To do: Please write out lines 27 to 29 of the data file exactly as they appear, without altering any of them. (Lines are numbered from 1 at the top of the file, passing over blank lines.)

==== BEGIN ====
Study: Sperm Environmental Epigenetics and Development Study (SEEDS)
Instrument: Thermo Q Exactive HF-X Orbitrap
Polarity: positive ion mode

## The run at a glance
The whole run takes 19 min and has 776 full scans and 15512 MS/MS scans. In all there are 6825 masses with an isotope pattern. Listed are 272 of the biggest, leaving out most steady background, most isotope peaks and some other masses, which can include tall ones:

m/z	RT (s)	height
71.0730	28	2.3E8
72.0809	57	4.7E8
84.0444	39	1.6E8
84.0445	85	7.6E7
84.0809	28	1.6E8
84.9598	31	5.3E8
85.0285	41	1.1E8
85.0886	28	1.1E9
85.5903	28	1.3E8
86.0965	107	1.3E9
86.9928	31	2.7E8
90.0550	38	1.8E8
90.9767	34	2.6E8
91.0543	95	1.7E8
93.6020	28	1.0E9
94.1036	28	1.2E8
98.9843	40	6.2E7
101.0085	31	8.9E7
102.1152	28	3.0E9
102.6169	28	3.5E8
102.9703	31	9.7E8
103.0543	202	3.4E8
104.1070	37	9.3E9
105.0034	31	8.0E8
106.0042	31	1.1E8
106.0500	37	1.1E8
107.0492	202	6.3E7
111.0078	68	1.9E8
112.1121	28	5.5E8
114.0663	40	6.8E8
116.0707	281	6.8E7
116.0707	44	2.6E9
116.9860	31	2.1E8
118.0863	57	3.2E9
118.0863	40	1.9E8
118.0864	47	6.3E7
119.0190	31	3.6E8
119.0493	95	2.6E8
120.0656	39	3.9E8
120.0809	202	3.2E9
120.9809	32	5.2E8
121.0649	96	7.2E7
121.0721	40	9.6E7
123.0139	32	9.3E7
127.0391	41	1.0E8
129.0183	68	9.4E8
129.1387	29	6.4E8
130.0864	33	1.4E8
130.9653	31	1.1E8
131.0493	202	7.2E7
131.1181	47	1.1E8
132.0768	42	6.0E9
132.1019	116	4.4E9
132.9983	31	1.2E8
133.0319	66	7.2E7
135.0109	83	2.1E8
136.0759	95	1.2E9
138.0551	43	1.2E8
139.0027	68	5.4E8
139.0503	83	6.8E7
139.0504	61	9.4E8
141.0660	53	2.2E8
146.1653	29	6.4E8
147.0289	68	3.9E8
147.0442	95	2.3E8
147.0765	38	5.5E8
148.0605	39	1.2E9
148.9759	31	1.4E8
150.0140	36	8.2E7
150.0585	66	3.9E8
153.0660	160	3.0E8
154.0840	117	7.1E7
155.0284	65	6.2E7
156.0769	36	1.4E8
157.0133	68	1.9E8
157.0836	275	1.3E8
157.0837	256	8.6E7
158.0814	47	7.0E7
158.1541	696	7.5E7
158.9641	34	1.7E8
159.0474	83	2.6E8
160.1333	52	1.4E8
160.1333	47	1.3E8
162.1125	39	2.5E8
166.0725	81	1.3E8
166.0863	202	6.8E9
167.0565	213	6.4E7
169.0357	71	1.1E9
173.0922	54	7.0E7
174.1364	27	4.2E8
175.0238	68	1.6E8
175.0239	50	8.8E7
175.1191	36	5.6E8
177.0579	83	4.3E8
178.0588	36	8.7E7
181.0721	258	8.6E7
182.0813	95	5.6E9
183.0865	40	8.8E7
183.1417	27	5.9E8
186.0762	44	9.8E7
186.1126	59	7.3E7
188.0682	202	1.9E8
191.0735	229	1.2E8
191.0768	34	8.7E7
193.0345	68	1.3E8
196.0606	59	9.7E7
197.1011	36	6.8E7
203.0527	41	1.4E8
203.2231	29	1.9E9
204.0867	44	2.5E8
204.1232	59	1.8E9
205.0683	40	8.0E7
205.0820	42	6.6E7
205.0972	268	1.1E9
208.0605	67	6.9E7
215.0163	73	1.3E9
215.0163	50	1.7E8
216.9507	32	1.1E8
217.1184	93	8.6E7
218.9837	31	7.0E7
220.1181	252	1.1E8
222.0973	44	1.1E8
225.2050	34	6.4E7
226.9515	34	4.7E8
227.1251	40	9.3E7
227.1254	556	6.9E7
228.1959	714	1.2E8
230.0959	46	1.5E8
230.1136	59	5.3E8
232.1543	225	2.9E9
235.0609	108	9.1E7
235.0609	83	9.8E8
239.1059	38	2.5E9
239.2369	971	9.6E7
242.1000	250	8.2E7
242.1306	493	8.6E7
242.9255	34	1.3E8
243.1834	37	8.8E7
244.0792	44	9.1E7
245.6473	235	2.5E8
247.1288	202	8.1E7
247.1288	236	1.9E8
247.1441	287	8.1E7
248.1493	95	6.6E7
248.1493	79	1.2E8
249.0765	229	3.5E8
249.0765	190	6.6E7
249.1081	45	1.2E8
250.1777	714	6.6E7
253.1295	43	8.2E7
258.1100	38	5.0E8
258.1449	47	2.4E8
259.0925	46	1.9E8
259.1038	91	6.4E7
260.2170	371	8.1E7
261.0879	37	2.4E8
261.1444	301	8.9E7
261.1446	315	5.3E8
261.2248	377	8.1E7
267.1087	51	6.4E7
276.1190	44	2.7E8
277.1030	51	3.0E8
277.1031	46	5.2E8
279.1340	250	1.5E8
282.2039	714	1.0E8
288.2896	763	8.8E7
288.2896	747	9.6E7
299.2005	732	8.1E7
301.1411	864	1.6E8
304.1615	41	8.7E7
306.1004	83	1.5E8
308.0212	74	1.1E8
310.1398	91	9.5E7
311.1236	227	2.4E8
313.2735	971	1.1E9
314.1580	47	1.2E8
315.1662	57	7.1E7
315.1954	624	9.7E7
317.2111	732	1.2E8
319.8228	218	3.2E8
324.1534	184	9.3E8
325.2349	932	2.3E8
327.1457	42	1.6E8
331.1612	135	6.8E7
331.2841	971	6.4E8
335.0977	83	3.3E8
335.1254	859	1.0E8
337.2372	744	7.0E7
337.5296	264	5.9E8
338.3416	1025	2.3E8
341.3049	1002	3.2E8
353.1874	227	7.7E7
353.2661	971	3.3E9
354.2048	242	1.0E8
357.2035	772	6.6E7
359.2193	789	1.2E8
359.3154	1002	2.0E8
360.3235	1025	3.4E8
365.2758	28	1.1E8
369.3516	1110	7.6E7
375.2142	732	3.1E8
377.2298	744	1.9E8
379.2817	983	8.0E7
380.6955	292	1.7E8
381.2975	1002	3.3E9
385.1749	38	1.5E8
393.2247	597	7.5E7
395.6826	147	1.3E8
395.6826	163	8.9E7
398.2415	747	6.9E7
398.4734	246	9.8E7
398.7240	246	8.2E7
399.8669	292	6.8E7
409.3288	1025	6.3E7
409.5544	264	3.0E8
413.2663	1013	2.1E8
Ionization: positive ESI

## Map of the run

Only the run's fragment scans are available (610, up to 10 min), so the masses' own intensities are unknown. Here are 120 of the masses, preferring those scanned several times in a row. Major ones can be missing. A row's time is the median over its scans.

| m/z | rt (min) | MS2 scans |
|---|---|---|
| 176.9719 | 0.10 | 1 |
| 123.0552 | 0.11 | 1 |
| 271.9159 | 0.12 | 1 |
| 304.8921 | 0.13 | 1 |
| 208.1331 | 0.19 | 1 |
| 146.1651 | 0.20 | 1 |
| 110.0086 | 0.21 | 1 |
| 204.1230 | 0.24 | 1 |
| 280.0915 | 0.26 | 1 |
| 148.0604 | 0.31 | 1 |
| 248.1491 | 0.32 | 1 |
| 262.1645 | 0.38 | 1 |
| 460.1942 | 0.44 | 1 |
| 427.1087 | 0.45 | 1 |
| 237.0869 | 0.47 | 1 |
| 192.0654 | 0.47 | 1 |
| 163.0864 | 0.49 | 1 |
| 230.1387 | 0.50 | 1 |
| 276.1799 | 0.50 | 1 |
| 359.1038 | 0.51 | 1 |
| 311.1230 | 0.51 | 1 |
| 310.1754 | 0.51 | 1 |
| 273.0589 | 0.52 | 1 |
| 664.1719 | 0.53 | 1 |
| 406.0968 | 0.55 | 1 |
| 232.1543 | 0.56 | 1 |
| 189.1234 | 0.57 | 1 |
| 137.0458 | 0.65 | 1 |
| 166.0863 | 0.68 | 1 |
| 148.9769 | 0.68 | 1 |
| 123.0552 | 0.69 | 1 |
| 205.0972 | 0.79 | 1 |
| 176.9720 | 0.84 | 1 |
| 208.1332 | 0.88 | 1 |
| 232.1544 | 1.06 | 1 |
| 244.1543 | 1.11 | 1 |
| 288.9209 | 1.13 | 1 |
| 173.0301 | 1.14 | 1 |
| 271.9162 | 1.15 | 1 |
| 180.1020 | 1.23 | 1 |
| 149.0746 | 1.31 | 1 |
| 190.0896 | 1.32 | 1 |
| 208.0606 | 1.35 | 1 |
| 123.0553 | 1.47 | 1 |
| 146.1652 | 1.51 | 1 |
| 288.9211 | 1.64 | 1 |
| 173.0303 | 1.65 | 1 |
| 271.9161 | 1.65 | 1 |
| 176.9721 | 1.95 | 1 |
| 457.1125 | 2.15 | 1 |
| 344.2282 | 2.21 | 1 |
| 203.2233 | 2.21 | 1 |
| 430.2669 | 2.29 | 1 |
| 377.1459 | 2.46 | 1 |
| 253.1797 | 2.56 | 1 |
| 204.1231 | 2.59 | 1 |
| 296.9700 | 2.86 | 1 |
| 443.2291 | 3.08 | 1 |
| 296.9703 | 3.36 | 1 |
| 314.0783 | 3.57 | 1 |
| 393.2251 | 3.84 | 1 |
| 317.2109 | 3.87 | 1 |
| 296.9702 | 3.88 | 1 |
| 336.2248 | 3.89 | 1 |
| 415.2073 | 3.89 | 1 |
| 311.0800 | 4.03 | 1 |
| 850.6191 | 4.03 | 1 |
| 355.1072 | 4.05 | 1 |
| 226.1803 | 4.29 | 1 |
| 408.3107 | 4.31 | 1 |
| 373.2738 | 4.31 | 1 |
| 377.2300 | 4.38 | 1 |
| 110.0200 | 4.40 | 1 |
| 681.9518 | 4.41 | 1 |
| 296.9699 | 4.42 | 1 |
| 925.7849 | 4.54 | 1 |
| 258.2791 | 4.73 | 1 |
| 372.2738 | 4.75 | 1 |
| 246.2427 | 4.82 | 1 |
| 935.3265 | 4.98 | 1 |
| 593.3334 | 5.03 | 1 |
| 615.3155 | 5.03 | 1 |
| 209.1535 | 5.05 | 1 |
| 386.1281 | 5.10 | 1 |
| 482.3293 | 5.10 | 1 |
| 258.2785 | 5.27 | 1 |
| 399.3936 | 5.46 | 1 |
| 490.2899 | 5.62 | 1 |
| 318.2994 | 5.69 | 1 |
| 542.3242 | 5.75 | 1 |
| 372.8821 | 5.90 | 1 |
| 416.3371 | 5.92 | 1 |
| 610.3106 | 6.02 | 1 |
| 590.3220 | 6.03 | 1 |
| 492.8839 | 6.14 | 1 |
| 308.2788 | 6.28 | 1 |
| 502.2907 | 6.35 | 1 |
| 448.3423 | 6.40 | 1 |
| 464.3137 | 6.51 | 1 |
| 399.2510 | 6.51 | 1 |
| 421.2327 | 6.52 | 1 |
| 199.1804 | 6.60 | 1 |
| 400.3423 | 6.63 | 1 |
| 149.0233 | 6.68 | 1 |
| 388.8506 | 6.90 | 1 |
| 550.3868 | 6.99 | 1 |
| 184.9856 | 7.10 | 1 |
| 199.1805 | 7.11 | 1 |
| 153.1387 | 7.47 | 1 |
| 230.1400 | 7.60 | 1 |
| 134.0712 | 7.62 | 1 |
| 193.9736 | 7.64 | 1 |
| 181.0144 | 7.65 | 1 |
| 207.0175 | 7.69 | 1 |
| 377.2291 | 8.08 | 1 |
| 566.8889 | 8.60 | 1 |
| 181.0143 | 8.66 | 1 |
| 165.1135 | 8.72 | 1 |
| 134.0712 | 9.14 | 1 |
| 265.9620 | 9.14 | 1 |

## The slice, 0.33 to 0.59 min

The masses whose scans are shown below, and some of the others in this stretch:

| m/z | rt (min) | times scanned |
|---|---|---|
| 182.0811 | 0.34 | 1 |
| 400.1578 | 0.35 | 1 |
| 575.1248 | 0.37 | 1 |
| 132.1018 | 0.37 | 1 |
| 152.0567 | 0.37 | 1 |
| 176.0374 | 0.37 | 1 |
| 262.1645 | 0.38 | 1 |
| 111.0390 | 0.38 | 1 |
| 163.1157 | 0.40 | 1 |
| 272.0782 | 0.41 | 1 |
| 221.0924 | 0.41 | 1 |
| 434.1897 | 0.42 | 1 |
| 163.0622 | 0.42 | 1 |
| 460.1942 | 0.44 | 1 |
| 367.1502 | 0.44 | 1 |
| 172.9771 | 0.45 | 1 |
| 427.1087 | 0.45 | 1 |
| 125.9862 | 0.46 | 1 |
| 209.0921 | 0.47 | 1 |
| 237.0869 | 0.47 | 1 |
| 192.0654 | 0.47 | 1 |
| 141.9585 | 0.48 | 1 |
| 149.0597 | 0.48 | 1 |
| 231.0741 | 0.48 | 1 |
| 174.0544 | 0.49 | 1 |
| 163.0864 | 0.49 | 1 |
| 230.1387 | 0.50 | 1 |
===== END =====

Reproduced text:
102.9703	31	9.7E8
103.0543	202	3.4E8
104.1070	37	9.3E9